Precision and clarity
You can start testing requirements with a superficial inspection of the documentation. It is difficult to call it testing, but quite often already at this stage, many shortcomings are revealed. Let’s start with the usual scenario. You started reading the requirements and already from the first lines, you have a lot of questions for the author (for example, “What is the expected result after clicking this button?” or “What happens if I cancel the order?”). This is bad. After reading the documentation, there should be no questions. At all. Requirements are like a code of laws for a product, and laws do not allow ambiguity, “water” and inaccuracies. The documentation should give extremely clear information about how each individual module and the entire product should work. Unfortunately, after reading most of the requirements, a number of questions remain.
Example. In the requirements it was written: “Alphabets and numbers can be entered in the “Username” field.” The developer began asking the analyst which letters (Cyrillic, Latin or Arabic) and which numbers (integer, fractional, Roman) are meant. After clarifying the requirements, the developer implemented the functionality according to the analyst’s comments. The issue has been moved to testing. The tester did not understand what criteria to check this field by, and also began to ask the analyst.
- Spent time of several team members.
- The discrepancy between the final and originally planned functionality.
How to test:
- If you still have questions after reading the requirements, revision is necessary.
- If developers often clarify details in chats, this is a bad sign.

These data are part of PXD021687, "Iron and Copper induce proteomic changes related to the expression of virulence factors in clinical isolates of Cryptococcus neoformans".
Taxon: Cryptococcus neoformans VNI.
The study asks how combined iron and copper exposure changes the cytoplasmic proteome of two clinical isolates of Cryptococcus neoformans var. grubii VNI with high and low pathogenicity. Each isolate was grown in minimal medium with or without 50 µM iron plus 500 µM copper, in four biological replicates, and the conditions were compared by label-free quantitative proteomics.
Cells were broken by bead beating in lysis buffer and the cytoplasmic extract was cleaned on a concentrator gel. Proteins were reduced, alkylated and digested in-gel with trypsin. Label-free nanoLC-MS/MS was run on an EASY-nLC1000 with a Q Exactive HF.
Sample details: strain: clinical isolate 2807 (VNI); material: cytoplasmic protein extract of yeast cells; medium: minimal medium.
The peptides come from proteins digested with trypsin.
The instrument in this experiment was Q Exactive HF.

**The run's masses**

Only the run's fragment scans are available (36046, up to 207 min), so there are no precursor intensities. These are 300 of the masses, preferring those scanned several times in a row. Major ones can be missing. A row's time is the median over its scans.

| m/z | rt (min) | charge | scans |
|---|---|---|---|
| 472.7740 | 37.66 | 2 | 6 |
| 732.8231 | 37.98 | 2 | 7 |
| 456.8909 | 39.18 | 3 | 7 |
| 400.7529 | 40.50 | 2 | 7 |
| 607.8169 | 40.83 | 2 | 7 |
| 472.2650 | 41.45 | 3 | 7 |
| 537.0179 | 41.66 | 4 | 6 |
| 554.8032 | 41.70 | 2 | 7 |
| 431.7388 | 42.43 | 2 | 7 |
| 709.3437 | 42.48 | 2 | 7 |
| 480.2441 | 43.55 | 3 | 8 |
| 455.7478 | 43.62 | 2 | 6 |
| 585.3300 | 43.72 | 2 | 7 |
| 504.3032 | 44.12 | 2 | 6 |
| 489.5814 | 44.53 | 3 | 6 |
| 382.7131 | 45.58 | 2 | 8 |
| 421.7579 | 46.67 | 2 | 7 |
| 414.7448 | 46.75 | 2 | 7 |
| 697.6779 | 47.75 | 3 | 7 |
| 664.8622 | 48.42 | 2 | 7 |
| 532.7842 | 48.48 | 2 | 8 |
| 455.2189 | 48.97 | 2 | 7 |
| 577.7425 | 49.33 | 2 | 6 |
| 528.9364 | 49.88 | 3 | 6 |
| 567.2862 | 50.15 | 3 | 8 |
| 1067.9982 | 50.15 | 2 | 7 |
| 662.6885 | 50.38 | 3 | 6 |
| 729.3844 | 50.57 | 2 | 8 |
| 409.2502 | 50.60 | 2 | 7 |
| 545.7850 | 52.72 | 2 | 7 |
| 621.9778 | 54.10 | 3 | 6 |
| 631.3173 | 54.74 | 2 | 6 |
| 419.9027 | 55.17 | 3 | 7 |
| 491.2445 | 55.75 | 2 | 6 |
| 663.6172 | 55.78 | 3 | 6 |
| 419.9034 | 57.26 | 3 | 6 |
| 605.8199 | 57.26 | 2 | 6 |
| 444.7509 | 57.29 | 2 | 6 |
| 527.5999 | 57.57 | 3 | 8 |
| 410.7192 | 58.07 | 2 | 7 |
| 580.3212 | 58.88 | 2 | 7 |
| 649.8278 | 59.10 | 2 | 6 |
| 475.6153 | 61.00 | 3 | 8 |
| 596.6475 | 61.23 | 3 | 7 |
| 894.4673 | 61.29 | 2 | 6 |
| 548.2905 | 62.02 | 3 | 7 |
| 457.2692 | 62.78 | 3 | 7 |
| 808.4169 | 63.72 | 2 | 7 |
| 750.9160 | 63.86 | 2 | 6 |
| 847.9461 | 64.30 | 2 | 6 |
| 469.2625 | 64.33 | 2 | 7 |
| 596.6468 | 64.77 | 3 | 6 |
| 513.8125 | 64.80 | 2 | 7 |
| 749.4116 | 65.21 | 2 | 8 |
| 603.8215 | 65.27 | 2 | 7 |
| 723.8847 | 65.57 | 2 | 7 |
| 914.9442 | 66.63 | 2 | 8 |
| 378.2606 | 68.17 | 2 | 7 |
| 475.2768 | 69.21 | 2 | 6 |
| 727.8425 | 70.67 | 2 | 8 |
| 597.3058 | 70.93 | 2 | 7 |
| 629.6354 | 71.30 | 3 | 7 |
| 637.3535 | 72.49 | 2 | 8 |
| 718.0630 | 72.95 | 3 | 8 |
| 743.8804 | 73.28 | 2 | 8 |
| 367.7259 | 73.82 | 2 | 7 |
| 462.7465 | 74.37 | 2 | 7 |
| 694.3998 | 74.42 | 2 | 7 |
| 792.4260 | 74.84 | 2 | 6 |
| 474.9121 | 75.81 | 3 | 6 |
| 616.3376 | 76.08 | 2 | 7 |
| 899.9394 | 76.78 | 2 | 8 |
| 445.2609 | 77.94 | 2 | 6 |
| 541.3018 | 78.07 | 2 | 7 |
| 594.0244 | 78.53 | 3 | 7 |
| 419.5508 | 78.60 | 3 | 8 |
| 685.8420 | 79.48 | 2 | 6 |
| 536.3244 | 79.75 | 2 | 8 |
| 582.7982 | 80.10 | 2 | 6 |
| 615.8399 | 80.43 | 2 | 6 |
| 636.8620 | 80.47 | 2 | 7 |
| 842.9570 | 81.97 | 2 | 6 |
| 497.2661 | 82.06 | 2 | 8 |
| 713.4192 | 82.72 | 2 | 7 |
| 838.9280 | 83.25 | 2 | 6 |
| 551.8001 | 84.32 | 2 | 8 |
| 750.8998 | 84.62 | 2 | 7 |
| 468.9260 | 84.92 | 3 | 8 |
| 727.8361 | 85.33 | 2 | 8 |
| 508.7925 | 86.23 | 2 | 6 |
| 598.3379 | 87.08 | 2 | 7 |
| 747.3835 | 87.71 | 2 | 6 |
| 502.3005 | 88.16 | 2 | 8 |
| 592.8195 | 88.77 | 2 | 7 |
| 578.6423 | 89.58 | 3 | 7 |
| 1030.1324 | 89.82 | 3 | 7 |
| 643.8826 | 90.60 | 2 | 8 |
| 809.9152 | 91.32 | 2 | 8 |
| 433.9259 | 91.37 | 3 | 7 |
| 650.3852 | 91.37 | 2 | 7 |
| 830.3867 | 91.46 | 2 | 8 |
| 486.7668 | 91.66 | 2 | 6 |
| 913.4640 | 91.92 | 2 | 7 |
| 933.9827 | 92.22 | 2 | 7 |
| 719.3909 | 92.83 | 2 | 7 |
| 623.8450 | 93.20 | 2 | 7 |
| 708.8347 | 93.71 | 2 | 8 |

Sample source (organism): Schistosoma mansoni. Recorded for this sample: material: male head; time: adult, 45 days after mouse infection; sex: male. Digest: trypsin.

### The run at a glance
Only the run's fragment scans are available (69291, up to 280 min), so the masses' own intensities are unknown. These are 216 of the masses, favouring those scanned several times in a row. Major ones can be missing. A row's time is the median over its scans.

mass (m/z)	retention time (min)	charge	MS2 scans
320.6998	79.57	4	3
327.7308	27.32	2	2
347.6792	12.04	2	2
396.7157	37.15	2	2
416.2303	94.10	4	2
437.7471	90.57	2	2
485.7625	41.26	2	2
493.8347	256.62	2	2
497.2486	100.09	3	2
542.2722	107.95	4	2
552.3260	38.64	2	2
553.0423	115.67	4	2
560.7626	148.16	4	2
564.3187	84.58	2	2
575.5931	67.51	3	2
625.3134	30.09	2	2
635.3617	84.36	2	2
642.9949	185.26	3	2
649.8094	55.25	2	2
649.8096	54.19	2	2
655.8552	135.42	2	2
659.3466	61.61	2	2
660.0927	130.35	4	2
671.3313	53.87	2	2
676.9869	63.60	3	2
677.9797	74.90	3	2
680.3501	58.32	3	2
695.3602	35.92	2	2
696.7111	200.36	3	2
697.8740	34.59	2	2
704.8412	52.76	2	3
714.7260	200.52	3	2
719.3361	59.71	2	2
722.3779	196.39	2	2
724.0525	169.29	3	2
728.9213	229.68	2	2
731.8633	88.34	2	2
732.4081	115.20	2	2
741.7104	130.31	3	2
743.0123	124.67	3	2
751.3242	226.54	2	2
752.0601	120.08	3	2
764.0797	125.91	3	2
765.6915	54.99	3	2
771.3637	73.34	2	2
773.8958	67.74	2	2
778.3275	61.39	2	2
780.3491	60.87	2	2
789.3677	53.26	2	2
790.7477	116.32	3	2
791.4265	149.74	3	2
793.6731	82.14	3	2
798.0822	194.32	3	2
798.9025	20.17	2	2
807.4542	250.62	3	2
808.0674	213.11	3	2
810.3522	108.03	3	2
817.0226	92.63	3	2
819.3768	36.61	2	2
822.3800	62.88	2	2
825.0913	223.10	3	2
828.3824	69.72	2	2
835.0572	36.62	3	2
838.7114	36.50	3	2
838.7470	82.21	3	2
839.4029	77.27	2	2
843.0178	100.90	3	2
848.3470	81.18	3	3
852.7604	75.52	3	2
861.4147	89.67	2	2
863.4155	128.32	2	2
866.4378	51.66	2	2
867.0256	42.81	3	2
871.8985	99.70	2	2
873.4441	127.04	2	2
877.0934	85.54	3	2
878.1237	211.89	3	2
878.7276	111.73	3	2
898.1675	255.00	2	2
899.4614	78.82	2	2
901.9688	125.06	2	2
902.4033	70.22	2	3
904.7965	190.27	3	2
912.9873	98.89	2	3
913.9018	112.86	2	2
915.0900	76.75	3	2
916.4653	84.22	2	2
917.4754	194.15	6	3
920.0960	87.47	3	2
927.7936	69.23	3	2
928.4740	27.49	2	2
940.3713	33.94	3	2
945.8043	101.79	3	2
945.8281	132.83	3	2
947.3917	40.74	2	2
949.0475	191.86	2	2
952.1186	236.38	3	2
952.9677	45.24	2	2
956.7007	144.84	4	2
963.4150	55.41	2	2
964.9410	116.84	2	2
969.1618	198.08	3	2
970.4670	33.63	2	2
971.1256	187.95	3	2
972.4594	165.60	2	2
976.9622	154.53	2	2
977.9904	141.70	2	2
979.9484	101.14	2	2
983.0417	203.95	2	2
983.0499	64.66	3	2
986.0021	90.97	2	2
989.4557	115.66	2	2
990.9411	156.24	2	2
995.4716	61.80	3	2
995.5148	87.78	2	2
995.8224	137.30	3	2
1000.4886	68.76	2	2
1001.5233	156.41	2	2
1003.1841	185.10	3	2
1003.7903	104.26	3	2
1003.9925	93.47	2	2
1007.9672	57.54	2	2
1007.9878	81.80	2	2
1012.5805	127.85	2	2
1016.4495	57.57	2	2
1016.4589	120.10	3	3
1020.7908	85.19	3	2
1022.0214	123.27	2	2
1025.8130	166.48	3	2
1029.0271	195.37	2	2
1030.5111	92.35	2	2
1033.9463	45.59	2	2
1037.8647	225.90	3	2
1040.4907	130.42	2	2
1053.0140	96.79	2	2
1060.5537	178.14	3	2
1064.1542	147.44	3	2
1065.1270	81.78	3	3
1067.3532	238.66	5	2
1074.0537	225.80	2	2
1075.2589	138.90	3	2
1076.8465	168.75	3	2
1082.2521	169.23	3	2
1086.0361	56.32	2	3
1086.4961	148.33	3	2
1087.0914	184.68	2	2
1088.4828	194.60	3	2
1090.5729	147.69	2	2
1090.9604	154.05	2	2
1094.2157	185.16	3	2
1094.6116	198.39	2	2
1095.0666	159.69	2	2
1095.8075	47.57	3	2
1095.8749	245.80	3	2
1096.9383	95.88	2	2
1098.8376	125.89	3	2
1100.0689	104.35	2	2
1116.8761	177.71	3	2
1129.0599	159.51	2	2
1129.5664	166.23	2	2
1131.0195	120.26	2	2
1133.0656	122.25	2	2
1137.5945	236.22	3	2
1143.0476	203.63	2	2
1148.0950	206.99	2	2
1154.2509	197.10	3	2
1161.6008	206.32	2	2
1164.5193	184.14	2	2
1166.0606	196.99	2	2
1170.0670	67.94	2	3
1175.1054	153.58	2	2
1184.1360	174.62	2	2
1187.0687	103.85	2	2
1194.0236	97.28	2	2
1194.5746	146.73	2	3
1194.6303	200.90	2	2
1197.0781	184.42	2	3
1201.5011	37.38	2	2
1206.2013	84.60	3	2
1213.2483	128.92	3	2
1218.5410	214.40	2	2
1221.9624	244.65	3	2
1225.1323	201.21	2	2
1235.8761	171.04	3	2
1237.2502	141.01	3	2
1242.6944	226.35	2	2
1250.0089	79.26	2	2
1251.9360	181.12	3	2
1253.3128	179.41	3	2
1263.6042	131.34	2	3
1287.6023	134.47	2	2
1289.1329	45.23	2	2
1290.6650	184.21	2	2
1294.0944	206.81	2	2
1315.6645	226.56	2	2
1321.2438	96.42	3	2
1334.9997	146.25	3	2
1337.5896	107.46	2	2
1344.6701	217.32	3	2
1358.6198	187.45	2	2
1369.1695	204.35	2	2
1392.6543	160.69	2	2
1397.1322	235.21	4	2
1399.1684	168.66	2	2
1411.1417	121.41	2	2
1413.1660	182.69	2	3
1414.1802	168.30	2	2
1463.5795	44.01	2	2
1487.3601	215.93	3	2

Further, (“deeper”) research requires much more time.
The need to keep requirements up to date seems obvious. However, on some projects, the requirements are not updated for months or even years. This may be due to the fact that there is no analyst in the state, and the employee who performs his duties simply does not have enough time. Another thing happens: the requirements are updated only if there are really significant changes, while various “little things”, in the form of changing buttons or texts, are ignored.
Example. It was decided to change the position of the buttons on the authorization page. The analyst did not edit the documentation but wrote a personal message to the developer with a request to correct the location of the buttons. The developer made changes and closed the issue. During the next regression testing, the tester decided that this was a defect and started a bug on it. Another developer returned the buttons to their original positions according to the documentation.
- The time of several team members is wasted.
- The final position of the buttons does not match the expected result.
How to test:
- If there are such messages in the team chat, you need to make sure that the updated requirements are documented.
- It is necessary to compare the dates of updating the terms of reference and the explanatory note with the date of the last update of the requirements.
As the name implies, the operation of the system must be logical. The user cannot change his profile settings or write a letter before he is authorized in the system. It sounds, again, elementary, but in projects with many clients or with complex logic, such errors are often made.